The below chart shows the turnaround in Central Bank activity in the Gold market, turning from net sellers into net buyers (from Casey Research):

Going back further, global Central Bank Gold reserves were remarkably stable in level from 1960 through to 1990 when Western Central Banks started to accelerate the reduction in their holdings (as this document from the World Gold Council shows).

Click Table To Enlarge

Click Table To Enlarge
The data does not suggest the Central Banks were buying the 1980 peak as suggested by the Bloomberg article I quoted earlier (and have seen suggested elsewhere). Central Bank Gold reserves fell steadily over a decade before the price finally bottomed, which was marked by some of the most memorable Central Bank Gold sales, those we like to point to when when trying to score points against the Central Banks or political parties who were running said countries at the time.

Perhaps it will be the case that Central Bank Gold buying will also mark the top, but similarly to the way the bottom was formed, we could see a decade of Central Bank net Gold buying before that top comes around. Those who think Central Banks could be nearing an end to the buying should consider some earlier comments we've seen out of China:
Back in September, when we provided the monthly observation on what has become a record year to date surge in Chinese imports of gold from Hong Kong, we reminded readers that "in December 2009, the China Youth Daily quoted State Council advisor Ji as saying that a team of experts from Beijing and Shanghai have set up a "task force" last year to consider growing China's gold reserves. "We suggested that China's gold reserves should reach 6,000 tons in the next 3-5 years and perhaps 10,000 tons in 8-10 years," the paper quoted him. Zero Hedge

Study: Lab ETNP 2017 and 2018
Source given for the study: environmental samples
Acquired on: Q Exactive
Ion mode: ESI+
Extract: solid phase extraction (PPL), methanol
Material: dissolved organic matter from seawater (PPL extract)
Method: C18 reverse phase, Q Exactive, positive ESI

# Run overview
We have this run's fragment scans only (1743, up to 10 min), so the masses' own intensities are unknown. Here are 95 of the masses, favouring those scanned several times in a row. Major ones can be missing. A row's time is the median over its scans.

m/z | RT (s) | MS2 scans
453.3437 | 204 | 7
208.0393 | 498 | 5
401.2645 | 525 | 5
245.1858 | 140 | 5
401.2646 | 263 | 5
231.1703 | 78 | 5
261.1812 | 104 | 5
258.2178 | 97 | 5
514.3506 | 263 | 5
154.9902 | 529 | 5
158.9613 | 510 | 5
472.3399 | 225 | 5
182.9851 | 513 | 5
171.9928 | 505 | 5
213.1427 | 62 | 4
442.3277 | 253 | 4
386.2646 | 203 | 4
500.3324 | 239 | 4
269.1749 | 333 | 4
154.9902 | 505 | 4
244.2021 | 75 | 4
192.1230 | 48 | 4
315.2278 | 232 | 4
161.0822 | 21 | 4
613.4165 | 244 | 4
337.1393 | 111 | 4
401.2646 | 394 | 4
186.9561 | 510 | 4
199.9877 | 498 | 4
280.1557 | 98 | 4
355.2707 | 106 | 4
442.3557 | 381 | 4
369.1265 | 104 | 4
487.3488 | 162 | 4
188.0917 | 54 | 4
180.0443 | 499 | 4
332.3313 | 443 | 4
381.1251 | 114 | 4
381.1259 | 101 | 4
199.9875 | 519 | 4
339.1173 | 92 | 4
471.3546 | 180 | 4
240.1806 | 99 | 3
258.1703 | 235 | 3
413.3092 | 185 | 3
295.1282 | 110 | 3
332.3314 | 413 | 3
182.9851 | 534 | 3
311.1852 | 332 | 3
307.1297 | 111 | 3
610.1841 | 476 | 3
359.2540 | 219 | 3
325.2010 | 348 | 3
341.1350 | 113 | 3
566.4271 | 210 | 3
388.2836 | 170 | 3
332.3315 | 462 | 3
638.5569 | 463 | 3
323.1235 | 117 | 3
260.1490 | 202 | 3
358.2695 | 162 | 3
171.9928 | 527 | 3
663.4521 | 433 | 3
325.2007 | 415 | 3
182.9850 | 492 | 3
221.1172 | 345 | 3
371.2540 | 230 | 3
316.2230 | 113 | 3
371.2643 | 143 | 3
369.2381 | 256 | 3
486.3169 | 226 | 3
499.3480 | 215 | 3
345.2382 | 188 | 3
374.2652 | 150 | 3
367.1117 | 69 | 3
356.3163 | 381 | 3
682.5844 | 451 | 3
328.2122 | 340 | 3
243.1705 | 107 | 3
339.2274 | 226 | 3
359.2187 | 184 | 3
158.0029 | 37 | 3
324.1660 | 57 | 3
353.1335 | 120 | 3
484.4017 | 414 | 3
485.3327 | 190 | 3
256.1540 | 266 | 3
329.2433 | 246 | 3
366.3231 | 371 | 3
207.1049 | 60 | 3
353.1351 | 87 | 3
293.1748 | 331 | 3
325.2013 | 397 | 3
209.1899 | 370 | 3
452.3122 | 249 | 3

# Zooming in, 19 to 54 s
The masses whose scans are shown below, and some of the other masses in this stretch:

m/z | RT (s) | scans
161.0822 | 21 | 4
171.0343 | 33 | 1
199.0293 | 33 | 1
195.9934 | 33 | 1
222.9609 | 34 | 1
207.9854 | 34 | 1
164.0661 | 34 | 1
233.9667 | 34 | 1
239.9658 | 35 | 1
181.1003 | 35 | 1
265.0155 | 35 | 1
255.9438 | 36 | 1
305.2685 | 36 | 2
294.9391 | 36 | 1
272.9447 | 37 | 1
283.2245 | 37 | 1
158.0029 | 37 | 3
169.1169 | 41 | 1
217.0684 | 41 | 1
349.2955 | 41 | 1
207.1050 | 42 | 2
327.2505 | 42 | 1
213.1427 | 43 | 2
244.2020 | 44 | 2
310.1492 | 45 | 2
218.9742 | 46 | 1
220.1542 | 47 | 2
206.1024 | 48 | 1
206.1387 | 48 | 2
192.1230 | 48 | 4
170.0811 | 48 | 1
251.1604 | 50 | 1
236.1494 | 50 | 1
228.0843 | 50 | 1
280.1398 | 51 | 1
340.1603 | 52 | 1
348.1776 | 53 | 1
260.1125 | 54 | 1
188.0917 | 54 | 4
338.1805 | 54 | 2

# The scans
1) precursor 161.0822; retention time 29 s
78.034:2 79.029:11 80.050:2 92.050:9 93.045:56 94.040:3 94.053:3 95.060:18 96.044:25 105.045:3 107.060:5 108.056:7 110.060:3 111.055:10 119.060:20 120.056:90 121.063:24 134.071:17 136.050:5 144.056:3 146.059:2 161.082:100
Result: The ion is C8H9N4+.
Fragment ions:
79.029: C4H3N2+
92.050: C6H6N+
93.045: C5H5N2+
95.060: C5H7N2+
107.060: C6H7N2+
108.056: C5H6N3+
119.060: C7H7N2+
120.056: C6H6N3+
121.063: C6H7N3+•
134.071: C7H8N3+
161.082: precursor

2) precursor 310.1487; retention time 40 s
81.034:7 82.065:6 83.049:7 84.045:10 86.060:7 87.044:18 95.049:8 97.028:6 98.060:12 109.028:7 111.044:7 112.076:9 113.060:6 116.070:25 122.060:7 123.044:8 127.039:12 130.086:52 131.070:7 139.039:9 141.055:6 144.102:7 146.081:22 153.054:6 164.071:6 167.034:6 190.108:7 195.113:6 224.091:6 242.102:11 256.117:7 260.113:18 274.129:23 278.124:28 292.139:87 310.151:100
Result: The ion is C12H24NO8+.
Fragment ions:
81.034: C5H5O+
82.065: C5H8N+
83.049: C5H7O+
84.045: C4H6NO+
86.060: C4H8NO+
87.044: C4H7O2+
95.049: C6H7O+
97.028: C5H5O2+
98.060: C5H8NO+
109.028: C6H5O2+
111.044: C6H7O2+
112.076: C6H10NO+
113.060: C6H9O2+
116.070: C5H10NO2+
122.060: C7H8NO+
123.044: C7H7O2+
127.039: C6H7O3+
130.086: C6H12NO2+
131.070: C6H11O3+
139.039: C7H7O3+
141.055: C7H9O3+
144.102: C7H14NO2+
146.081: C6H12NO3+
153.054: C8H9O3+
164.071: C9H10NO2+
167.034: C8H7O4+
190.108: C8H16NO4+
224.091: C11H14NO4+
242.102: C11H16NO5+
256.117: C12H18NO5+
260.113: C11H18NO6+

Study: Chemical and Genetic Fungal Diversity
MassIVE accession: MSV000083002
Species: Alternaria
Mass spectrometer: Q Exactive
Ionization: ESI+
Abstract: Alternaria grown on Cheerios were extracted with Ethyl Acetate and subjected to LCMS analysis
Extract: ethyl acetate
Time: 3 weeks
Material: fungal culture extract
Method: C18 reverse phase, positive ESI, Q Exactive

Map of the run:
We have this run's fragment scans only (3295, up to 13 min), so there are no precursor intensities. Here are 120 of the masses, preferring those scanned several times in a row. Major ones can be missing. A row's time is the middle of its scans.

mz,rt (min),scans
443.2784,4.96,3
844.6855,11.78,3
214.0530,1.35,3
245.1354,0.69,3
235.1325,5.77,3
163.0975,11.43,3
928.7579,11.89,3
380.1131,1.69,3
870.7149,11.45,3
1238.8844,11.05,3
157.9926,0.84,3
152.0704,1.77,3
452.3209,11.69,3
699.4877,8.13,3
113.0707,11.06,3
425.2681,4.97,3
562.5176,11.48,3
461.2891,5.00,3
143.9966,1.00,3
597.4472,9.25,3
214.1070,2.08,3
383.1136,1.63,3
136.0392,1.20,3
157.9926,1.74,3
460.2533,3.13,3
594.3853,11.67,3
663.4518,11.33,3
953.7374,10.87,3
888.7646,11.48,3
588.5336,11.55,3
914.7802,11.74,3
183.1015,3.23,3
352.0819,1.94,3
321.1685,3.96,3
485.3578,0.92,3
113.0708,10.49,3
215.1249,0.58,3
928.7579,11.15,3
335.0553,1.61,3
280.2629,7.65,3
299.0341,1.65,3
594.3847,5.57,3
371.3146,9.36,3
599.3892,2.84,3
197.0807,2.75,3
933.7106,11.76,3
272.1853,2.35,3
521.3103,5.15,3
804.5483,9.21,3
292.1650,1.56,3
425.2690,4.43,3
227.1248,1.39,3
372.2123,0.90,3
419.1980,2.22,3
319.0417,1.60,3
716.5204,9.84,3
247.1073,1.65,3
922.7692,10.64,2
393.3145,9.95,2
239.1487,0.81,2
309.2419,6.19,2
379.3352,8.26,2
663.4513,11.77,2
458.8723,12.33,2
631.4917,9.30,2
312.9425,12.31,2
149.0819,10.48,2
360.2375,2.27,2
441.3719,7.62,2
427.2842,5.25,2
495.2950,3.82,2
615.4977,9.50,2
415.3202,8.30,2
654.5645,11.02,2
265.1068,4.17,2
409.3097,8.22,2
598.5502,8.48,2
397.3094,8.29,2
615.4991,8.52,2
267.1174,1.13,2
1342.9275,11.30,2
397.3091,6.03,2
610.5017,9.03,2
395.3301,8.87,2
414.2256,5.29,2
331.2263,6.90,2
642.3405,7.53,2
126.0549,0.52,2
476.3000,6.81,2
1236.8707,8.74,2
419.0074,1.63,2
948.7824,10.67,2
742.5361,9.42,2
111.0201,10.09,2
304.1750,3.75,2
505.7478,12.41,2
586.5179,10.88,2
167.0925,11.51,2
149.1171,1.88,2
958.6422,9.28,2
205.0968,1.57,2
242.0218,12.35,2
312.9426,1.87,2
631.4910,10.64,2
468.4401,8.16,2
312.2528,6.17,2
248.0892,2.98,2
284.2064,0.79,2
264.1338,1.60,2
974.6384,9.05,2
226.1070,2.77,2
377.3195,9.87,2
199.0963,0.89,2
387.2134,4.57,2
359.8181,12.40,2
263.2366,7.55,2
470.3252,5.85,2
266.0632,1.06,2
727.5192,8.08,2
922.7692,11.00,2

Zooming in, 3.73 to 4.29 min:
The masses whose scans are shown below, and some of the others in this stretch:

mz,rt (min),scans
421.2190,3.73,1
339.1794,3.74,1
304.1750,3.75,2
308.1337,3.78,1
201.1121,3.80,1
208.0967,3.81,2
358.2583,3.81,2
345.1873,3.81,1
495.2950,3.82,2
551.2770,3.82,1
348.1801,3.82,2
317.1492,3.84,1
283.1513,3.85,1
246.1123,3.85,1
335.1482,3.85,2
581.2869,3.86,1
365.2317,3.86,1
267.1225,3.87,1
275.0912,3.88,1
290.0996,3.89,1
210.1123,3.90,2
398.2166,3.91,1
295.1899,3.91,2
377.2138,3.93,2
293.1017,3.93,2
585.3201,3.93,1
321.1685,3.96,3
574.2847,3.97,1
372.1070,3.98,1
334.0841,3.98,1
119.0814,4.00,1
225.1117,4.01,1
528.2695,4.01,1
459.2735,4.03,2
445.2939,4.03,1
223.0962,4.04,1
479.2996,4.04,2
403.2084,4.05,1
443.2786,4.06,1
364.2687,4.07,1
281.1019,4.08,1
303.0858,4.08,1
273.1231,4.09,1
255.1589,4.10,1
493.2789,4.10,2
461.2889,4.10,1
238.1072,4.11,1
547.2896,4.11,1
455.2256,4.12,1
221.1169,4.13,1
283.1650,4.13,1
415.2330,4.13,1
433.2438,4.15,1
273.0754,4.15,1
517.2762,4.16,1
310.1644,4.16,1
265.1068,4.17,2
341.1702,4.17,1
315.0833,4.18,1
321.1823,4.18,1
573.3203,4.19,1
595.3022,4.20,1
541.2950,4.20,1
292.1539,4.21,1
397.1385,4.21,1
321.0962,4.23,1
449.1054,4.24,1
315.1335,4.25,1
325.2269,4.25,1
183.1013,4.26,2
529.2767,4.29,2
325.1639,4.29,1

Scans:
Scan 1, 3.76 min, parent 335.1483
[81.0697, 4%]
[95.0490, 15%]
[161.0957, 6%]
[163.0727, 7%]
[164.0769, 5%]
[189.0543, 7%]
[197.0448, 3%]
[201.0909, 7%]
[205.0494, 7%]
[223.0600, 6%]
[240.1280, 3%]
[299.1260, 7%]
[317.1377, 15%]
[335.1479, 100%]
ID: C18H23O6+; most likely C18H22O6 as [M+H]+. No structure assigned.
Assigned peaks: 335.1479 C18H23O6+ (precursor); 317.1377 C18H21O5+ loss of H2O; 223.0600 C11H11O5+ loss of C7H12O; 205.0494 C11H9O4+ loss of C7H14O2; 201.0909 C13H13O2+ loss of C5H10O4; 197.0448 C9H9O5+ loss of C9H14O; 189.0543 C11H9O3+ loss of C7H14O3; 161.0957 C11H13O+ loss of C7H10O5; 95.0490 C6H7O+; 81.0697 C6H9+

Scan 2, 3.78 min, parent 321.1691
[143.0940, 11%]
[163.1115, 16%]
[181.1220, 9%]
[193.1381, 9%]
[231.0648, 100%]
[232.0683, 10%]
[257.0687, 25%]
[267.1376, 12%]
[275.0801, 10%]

Current estimates on China's Gold reserves range from a conservative estimate of 1,560 tonnes from Bron Suchecki of Perth Mint to a speculative estimate of 4,000 tonnes from  Jeff Nielson. Either way they've got a lot of buying to go before suggested reserves are met.

One might say the Central Banks don't need the same level of Gold holdings as they had when the world was forced off the Gold standard when Nixon closed the Gold Window in 1971. Since 1971 we've seen the world population grow by around 85% and total above ground Gold increase by roughly double. That means as a percentage of above ground Gold, Central Banks hold 20% today where in 1970 they had almost 50%. While I can't see Central Banks ever getting back to that level of control (50% of above ground Gold), I wouldn't be surprised to see them increase back to around the 36,000 tonne level (probably even higher), which would require an additional 4,000 tonnes to be purchased. Given the price of Gold doubled over the last few years as Central Banks only added an additional 1,000 tonnes, you can be sure there will be further upside pressure on price should they wish to build further reserves in a short time frame. Newly mined Gold in 2012 only added 2,700 tonnes to above ground supply.

The bottom line here is that Central Banks buy and sell Gold based on their expected need for the metal (to diversify, protect or as insurance) rather than to scalp a profit like a trader. There aren't clear examples in the data where you could draw a conclusion that Central Banks are a contrarian indicator for price.

Central Banks turning into net buyers of Gold is a warning signal, but not of the topping variety. The Eastern Central Banks can see that trouble for the global monetary system lies ahead and are preparing accordingly by increasing the rate at which they are buying Gold, it may be a good idea to follow suit.